Chapter VI.—Concerning the Arians; and Further, the Success of Eunomius. Boldness of St. Amphilochius toward the Emperor.
The Arians, who were still very strong in point of numbers, 1526 and who, through the protection formerly granted by Constantius and Valens, were still convening without fear, and discoursing publicly concerning God and the Divine nature, now determined upon making an attempt to gain over the emperor to their party, through the intervention of individuals of their sect who held appointments at court; and they entertained hopes of succeeding in this project, as well as they had succeeded in the case of Constantius. These machinations excited great anxiety and fear among the members of the Catholic Church; but the chief cause of their apprehension was the reasoning power of Eunomius. It appears that, during the reign of Valens, Eunomius had some dispute with his own clergy at Cyzicus, and had in consequence seceded from the Arians, and retired to Bithynia, near Constantinople. Here multitudes resorted to him; some also gathered from different quarters, a few with the design of testing his principles, and others merely from the desire of listening to his discourses. His reputation reached the ears of the emperor, who would gladly have held a conference with him. But the Empress Flacilla 1527 studiously prevented an interview from taking place between them; for she was the most faithful guard of the Nicene doctrines, and feared lest Eunomius might, by his powers of disputation, induce a change in the sentiments of the emperor.
In the meantime, while these intrigues were being carried on by each party, it is said that the bishops then residing in Constantinople went to the emperor, to render him the customary salutations. An old priest from a city of little note, 1528 and who was simple and unworldly, yet well instructed in Divine subjects, formed one of this party. The rest saluted the emperor with uncovered head and very reverently. The aged priest greeted him in the same form; but, instead of rendering equal honor to the prince, who was seated beside his father, the old priest approached him, patted him familiarly, and called him his dear child. The emperor was incensed and enraged at the indignity offered to his son, in that he had not been accorded like honor; and commanded that the old man should be thrust from his presence with violence. While being pushed away, hither and thither, however, the old priest turned around and exclaimed, “Reflect, O emperor, on the wrath of the Heavenly Father against those who do not honor His Son as Himself, and who have the audacity to assert that the Son is inferior to the p. 380 Father.” The emperor felt the force of this observation, recalled the priest, apologized to him for what had occurred, and confessed that he had spoken the truth. The emperor was henceforward less disposed to hold intercourse with heretics, and he prohibited contests and assemblies in the markets. He made it dangerous to hold discussions of this kind about the substance and nature of God, by enacting a law, and defining the punishments in this matter. 1529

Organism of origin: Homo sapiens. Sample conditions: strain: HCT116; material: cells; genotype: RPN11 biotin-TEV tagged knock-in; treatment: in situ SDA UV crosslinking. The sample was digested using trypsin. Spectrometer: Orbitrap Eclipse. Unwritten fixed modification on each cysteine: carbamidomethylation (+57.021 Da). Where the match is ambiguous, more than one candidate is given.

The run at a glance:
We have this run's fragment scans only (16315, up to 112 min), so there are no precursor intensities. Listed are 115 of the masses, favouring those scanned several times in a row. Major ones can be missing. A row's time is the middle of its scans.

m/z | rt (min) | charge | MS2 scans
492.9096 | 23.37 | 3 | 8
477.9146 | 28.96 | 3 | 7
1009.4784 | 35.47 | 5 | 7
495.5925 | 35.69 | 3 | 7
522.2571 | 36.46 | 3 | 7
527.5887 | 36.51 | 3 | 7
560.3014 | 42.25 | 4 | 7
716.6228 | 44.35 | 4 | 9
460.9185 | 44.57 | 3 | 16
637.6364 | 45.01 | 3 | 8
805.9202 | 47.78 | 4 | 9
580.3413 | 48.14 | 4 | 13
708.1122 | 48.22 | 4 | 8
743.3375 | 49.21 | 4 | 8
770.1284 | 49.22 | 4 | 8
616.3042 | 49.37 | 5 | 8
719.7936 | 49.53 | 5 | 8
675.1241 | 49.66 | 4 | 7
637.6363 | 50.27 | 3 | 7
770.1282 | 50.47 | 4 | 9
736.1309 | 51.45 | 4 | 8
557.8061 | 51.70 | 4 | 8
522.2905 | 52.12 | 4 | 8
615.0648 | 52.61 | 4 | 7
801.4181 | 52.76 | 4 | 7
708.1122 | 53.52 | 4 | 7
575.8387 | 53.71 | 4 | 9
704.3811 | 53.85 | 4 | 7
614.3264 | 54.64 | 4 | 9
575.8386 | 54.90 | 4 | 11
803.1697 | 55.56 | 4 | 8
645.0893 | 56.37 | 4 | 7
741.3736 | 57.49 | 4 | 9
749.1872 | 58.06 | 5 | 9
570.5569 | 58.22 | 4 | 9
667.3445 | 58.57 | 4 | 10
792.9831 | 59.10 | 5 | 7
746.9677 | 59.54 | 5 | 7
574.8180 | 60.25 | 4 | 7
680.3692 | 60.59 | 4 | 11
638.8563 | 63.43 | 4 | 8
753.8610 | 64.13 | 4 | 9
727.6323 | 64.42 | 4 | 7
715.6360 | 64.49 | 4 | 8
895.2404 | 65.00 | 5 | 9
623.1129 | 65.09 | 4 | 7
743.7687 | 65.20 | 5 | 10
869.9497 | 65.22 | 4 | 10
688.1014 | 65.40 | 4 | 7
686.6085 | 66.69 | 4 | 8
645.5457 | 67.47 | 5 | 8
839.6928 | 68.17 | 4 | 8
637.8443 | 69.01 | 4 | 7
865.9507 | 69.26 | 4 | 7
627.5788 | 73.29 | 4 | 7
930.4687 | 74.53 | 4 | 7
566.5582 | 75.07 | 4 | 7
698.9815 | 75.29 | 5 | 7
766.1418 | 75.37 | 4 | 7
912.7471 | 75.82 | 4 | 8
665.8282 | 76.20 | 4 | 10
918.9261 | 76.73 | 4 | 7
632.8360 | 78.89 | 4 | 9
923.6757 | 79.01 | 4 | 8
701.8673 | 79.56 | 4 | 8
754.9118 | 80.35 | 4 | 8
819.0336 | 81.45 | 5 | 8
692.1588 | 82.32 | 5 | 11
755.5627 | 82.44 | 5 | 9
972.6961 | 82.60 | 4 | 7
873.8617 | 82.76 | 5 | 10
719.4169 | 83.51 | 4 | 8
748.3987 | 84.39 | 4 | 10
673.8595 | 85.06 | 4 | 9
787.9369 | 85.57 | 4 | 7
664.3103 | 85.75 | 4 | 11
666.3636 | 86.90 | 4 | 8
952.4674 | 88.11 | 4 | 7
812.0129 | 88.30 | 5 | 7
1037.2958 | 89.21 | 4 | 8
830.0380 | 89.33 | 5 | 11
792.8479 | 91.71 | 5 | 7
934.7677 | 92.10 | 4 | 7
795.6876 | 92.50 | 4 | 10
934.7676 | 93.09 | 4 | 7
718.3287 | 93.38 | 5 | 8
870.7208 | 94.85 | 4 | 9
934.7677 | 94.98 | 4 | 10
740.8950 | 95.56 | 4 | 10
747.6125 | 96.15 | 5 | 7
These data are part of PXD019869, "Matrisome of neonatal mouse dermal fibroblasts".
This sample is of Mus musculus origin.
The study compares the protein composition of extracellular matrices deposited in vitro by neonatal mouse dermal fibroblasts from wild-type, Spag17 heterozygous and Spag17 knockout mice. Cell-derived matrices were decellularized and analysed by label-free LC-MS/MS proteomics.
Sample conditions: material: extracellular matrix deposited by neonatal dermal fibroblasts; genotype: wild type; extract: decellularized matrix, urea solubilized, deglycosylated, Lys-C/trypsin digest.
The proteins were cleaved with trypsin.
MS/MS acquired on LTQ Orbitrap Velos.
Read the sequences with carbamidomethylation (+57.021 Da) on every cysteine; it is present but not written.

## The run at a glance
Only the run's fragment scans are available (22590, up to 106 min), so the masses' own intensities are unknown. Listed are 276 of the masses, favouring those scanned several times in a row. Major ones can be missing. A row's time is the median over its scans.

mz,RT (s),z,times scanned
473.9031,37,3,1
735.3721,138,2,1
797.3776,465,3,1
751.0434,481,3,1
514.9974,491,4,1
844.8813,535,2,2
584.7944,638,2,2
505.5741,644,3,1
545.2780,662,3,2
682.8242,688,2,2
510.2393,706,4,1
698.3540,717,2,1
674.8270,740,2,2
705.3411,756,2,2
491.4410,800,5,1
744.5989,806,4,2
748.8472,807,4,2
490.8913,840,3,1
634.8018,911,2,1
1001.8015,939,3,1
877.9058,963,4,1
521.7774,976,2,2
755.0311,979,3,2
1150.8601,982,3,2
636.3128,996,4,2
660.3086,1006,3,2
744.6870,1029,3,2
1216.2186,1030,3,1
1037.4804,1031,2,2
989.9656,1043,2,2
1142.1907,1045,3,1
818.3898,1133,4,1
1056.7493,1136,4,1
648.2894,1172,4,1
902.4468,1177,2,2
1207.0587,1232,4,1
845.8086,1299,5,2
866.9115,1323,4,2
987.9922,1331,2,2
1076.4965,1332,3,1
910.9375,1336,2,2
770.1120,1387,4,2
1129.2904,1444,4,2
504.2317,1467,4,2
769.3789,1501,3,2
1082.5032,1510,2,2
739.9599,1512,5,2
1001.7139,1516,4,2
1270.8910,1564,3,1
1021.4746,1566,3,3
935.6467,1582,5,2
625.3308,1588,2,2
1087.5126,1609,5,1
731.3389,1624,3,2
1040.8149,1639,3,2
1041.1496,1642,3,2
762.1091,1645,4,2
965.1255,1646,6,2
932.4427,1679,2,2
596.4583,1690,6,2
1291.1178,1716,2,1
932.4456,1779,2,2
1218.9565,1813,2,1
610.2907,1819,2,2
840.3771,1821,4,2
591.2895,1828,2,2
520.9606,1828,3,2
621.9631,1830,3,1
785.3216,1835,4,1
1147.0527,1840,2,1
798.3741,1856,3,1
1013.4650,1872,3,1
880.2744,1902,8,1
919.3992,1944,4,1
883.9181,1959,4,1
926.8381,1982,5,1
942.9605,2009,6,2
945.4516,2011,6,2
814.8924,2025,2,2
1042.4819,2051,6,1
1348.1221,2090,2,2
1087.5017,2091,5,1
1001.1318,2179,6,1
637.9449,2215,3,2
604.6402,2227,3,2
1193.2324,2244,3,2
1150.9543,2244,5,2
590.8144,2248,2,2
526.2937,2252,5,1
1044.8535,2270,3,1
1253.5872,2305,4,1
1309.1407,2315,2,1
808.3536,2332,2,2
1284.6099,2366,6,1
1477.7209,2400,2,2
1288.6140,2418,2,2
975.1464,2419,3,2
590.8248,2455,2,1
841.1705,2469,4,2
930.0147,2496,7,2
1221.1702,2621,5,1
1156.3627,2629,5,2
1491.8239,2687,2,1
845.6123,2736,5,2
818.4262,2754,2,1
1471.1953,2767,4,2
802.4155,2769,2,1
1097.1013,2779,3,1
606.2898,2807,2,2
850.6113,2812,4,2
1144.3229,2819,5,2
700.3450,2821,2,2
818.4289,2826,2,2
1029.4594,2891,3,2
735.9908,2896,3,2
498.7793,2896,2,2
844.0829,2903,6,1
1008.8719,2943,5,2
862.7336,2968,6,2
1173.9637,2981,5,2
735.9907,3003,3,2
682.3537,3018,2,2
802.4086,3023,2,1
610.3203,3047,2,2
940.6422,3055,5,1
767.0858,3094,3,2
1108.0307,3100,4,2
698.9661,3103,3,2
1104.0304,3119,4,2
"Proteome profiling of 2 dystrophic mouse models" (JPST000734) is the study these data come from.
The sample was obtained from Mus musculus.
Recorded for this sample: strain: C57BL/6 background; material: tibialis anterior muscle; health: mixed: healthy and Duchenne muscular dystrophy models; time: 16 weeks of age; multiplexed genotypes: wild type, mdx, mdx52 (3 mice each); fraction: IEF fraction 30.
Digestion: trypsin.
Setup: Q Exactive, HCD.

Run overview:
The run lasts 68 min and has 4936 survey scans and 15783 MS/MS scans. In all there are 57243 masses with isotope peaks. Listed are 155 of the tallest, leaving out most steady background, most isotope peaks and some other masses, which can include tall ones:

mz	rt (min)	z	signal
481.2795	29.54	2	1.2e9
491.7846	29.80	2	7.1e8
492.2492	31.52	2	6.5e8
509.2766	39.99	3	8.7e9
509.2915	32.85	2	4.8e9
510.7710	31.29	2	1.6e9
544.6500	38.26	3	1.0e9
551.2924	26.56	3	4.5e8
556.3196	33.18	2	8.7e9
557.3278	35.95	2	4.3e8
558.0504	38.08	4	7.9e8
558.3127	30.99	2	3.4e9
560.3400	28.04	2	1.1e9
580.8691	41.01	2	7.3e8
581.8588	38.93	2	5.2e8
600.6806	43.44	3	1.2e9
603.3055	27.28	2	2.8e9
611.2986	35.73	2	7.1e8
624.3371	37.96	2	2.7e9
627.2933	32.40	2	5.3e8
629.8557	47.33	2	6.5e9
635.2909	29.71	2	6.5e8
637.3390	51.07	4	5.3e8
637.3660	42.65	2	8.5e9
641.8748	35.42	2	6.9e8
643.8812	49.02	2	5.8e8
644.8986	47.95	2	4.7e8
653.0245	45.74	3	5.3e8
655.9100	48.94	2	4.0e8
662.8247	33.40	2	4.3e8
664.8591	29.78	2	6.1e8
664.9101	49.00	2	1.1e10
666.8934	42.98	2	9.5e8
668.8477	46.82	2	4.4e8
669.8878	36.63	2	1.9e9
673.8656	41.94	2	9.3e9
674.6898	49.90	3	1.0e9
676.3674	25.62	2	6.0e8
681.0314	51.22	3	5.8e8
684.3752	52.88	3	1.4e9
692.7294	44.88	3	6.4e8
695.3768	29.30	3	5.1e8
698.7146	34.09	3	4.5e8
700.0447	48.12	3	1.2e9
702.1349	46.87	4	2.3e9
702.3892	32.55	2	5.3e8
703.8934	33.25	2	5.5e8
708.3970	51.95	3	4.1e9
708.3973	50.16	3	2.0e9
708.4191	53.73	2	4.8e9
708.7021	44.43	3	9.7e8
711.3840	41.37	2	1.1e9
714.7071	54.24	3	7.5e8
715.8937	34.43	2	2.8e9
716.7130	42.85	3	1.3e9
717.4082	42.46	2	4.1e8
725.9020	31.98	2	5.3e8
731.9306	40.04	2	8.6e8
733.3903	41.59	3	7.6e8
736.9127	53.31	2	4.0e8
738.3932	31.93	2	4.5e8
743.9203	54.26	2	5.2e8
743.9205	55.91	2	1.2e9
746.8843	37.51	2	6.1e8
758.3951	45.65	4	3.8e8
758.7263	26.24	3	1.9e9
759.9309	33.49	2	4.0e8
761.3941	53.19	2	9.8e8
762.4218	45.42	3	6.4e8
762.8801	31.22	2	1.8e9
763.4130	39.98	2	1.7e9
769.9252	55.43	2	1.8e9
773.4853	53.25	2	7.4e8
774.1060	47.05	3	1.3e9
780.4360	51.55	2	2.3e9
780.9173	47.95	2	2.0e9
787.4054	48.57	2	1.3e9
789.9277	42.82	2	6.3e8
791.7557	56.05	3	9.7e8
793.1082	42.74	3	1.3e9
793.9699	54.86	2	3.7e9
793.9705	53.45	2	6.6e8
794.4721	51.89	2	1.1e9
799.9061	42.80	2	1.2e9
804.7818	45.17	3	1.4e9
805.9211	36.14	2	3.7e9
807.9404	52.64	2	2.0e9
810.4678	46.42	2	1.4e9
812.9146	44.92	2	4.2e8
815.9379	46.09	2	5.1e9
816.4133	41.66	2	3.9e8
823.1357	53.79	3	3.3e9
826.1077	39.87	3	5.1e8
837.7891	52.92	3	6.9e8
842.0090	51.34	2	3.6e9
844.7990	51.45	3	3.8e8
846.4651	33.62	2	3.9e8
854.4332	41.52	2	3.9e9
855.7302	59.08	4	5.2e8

Independent chapter. Cf. Philost. ix. 13, 14.379:1527
She was the first, and not the second, wife of Theodosius, and the mother of Arcadius and Honorius. Her funeral panegyric was delivered by Gregory of Nyssa (vol. iii. 877), as well as that of her daughter Pulcheria, (id. 863). Cf. Philost. x. 7 (Placidia).379:1528
Theodoret, H. E. v. 16, refers this incident to Amphilochius, bishop of Iconium and Nicephorus follows him, xii. 9.380:1529
Cod. Theod. xvi. iv. De his, qui super religione contendunt, 2.